Cholera is an intestinal infection. The bacterium is spread through food or water that has been contaminated by the feces of an infected person. One to five days after infection, patients develop severe, painless, watery diarrhea, often called “rice-water” stools. Vomiting also occurs in most patients.
Usually, the symptoms are relatively mild and respond to oral re-dehydration. Severe cases of cholera (10-20%) can cause life-threatening dehydration. Treatment involves oral and/or intravenous fluid replacement and antibiotics, which reduce the volume and duration of diarrhea.
An injected cholera vaccine is available in many countries but is rarely recommended; immunity is unreliable and may only last a few months. This vaccine is no longer available in the United States.
Two more effective oral vaccines are available in an increasing number of countries, including Canada and a number of European nations. One is an oral live vaccine used specifically against cholera.
The other, the oral B-subunit vaccine Dukoral, gives good protection against cholera and halves the risk of developing traveler’s diarrhea caused by ETEC (enterotoxigenic E.coli). ETEC is one of the more common causes of traveler’s diarrhea. However, travelers who use this vaccine should also carry self-treatment remedies in the event that they develop diarrhea that is not caused by ETEC.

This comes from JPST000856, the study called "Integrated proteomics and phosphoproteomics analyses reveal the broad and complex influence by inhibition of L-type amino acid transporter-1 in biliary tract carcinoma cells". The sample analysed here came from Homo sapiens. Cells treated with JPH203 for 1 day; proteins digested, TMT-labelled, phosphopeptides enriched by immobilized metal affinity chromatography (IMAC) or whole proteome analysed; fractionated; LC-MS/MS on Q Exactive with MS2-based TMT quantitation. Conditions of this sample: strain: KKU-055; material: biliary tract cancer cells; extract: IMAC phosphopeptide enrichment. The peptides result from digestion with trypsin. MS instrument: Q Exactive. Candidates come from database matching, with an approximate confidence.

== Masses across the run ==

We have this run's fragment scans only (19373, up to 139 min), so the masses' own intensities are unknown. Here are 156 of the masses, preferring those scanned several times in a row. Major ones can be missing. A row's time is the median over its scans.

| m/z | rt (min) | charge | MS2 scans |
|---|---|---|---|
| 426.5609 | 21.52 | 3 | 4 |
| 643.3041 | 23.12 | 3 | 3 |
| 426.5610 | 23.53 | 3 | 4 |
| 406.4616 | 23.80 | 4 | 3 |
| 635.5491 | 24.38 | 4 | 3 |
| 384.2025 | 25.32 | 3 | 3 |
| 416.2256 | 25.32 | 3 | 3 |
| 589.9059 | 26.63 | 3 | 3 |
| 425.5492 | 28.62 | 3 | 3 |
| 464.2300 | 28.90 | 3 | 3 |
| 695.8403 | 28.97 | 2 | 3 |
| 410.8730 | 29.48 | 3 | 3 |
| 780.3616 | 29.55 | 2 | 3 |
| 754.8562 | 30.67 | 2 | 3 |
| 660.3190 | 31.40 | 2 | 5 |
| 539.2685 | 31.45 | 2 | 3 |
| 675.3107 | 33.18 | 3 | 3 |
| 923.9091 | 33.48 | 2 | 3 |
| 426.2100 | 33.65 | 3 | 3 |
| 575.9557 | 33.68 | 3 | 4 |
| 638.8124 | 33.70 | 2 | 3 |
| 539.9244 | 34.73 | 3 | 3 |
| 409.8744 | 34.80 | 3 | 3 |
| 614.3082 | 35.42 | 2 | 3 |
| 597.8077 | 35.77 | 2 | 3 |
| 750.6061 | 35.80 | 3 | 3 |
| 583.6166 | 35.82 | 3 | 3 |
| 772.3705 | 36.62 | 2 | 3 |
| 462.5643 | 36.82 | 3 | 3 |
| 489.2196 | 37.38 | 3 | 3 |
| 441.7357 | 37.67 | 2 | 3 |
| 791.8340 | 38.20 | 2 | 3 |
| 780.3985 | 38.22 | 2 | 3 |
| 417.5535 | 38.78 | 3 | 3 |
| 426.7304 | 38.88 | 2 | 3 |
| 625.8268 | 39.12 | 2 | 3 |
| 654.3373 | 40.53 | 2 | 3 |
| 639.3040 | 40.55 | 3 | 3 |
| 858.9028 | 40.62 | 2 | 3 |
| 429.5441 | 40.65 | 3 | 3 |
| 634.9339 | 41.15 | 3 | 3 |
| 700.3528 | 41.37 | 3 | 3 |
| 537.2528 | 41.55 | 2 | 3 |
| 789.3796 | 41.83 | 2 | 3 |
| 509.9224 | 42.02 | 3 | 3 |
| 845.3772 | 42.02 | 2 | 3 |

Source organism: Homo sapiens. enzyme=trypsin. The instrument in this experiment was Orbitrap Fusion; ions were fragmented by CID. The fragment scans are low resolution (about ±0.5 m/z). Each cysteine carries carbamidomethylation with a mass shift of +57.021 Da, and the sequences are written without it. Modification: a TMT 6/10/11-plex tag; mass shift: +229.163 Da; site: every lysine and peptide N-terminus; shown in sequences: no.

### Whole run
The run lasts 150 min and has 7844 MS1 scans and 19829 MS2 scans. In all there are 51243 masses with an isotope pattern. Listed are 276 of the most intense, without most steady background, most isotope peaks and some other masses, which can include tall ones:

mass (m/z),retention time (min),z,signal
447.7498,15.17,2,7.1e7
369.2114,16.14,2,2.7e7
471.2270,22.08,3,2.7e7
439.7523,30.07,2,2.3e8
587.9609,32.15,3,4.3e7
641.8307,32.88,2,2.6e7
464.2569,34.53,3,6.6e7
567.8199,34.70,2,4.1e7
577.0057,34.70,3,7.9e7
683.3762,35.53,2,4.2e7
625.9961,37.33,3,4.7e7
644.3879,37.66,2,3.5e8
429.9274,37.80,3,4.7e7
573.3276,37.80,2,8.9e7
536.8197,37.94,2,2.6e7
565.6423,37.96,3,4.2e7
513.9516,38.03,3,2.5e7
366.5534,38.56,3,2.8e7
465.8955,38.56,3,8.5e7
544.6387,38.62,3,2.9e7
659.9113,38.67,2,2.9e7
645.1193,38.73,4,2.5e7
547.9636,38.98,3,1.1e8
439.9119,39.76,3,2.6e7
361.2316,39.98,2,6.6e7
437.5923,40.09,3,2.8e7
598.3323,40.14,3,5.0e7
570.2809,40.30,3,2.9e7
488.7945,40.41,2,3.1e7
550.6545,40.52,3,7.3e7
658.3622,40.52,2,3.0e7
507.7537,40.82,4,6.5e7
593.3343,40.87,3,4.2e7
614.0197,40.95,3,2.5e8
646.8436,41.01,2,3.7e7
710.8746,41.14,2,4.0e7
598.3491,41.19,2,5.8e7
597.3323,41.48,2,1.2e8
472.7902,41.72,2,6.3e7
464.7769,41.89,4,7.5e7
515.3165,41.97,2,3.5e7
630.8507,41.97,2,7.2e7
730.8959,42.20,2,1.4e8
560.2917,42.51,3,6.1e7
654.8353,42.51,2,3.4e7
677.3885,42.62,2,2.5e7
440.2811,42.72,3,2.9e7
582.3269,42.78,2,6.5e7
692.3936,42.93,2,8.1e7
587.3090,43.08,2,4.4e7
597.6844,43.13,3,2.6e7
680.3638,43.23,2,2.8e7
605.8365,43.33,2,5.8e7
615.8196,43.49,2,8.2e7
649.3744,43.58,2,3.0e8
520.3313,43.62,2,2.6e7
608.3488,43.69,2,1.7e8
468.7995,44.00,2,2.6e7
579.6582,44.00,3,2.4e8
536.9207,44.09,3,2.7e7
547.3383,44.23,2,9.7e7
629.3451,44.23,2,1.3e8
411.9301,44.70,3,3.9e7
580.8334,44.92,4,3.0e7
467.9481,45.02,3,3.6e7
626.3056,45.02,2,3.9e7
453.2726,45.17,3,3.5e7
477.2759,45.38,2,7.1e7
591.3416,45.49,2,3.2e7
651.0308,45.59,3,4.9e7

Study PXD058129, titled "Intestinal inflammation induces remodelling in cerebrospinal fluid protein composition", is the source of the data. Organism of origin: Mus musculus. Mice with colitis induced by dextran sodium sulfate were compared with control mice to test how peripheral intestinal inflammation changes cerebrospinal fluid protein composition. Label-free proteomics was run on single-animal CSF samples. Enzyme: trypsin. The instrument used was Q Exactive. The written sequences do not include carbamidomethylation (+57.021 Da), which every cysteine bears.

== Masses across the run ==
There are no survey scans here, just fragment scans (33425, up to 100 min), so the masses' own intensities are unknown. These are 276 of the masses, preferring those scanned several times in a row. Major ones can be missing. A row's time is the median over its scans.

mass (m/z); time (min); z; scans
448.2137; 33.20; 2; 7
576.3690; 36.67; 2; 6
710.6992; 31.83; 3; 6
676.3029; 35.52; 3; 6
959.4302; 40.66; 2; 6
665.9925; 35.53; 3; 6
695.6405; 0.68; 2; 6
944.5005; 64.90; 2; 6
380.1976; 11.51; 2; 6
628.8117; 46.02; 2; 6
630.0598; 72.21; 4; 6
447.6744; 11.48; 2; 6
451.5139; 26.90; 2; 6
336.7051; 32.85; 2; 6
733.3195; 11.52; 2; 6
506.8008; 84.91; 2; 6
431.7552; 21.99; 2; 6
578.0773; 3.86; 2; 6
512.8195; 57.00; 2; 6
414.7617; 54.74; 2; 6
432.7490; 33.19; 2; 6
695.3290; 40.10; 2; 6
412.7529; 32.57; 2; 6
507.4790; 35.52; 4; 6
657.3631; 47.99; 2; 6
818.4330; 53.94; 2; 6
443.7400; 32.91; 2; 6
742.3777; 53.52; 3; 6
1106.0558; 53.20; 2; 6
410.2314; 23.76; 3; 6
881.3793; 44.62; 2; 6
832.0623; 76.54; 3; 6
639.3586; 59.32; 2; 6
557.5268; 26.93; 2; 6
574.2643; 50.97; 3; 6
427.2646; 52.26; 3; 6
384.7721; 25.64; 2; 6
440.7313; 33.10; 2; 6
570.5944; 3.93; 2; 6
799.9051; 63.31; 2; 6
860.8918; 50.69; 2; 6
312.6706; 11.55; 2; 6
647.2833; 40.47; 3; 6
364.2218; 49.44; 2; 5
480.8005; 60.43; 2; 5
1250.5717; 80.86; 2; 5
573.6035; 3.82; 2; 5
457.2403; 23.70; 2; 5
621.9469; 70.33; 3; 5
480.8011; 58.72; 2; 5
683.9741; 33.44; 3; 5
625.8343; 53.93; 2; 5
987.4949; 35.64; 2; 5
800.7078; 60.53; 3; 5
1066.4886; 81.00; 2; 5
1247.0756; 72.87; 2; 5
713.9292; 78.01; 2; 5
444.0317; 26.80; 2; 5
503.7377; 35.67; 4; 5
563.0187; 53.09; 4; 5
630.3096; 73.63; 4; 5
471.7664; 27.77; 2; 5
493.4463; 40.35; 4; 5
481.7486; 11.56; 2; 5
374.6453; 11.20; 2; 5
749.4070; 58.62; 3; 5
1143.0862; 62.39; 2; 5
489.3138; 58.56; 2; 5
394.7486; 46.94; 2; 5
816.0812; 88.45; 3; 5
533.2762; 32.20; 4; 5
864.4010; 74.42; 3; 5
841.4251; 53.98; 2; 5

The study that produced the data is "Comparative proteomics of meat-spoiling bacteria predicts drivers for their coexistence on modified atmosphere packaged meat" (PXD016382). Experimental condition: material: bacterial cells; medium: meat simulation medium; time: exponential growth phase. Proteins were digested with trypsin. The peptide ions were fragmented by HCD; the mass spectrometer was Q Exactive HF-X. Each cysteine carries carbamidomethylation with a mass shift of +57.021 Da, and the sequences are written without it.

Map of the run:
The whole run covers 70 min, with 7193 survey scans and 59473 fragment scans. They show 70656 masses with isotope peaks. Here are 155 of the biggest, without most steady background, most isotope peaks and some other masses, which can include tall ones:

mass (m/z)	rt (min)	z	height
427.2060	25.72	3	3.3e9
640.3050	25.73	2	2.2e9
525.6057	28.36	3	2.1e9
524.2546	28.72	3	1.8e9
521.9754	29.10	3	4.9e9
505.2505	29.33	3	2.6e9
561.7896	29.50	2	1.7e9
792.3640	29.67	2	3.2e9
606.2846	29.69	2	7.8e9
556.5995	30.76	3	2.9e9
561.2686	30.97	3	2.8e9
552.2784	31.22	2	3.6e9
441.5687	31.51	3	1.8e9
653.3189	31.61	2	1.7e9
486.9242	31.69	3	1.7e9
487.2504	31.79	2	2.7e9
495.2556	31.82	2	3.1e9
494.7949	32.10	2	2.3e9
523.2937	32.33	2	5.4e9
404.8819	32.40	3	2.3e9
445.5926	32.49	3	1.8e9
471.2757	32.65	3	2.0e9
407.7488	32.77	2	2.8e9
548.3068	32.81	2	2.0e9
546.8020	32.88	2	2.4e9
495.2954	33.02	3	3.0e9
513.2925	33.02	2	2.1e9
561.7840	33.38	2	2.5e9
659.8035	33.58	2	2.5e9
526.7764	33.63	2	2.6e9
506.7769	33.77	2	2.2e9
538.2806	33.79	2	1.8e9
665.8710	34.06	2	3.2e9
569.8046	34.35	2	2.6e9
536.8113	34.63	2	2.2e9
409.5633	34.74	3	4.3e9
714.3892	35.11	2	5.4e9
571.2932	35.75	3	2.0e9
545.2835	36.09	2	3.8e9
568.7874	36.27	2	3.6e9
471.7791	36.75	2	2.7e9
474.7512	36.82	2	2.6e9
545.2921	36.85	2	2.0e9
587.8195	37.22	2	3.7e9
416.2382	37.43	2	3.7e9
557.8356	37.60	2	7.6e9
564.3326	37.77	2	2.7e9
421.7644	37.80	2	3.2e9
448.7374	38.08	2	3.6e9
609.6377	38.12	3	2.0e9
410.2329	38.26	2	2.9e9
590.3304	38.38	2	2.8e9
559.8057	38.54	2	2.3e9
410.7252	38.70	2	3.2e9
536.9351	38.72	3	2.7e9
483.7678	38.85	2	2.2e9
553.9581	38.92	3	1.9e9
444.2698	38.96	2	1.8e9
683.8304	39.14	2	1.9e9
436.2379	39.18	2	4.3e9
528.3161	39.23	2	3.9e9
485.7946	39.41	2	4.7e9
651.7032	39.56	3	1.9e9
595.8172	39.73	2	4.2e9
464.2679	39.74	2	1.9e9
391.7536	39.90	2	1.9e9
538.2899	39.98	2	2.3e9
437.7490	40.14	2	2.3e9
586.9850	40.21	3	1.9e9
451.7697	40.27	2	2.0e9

If visiting an area infected with cholera, drink only boiled or bottled water, water that has been treated with chlorine or iodine, or carbonated beverages. Avoid ice, as it may have been made with unsafe water. Choose food that has been thoroughly cooked while fresh and is served hot. Avoid street vendors, pre-peeled fruit or salad, fish and shellfish. Fruit that you wash and peel yourself is safe.
WORLD HEALTH ORGANIZATION COMMENT
Cholera epidemics tend to occur in areas where sanitary conditions have deteriorated, such as refugee camps and war zones. With the exception of health and relief workers, cholera rarely infects travelers who avoid highly unsanitary areas.
Medical personnel and relief workers traveling to cholera-infected areas should consider being vaccinated against cholera.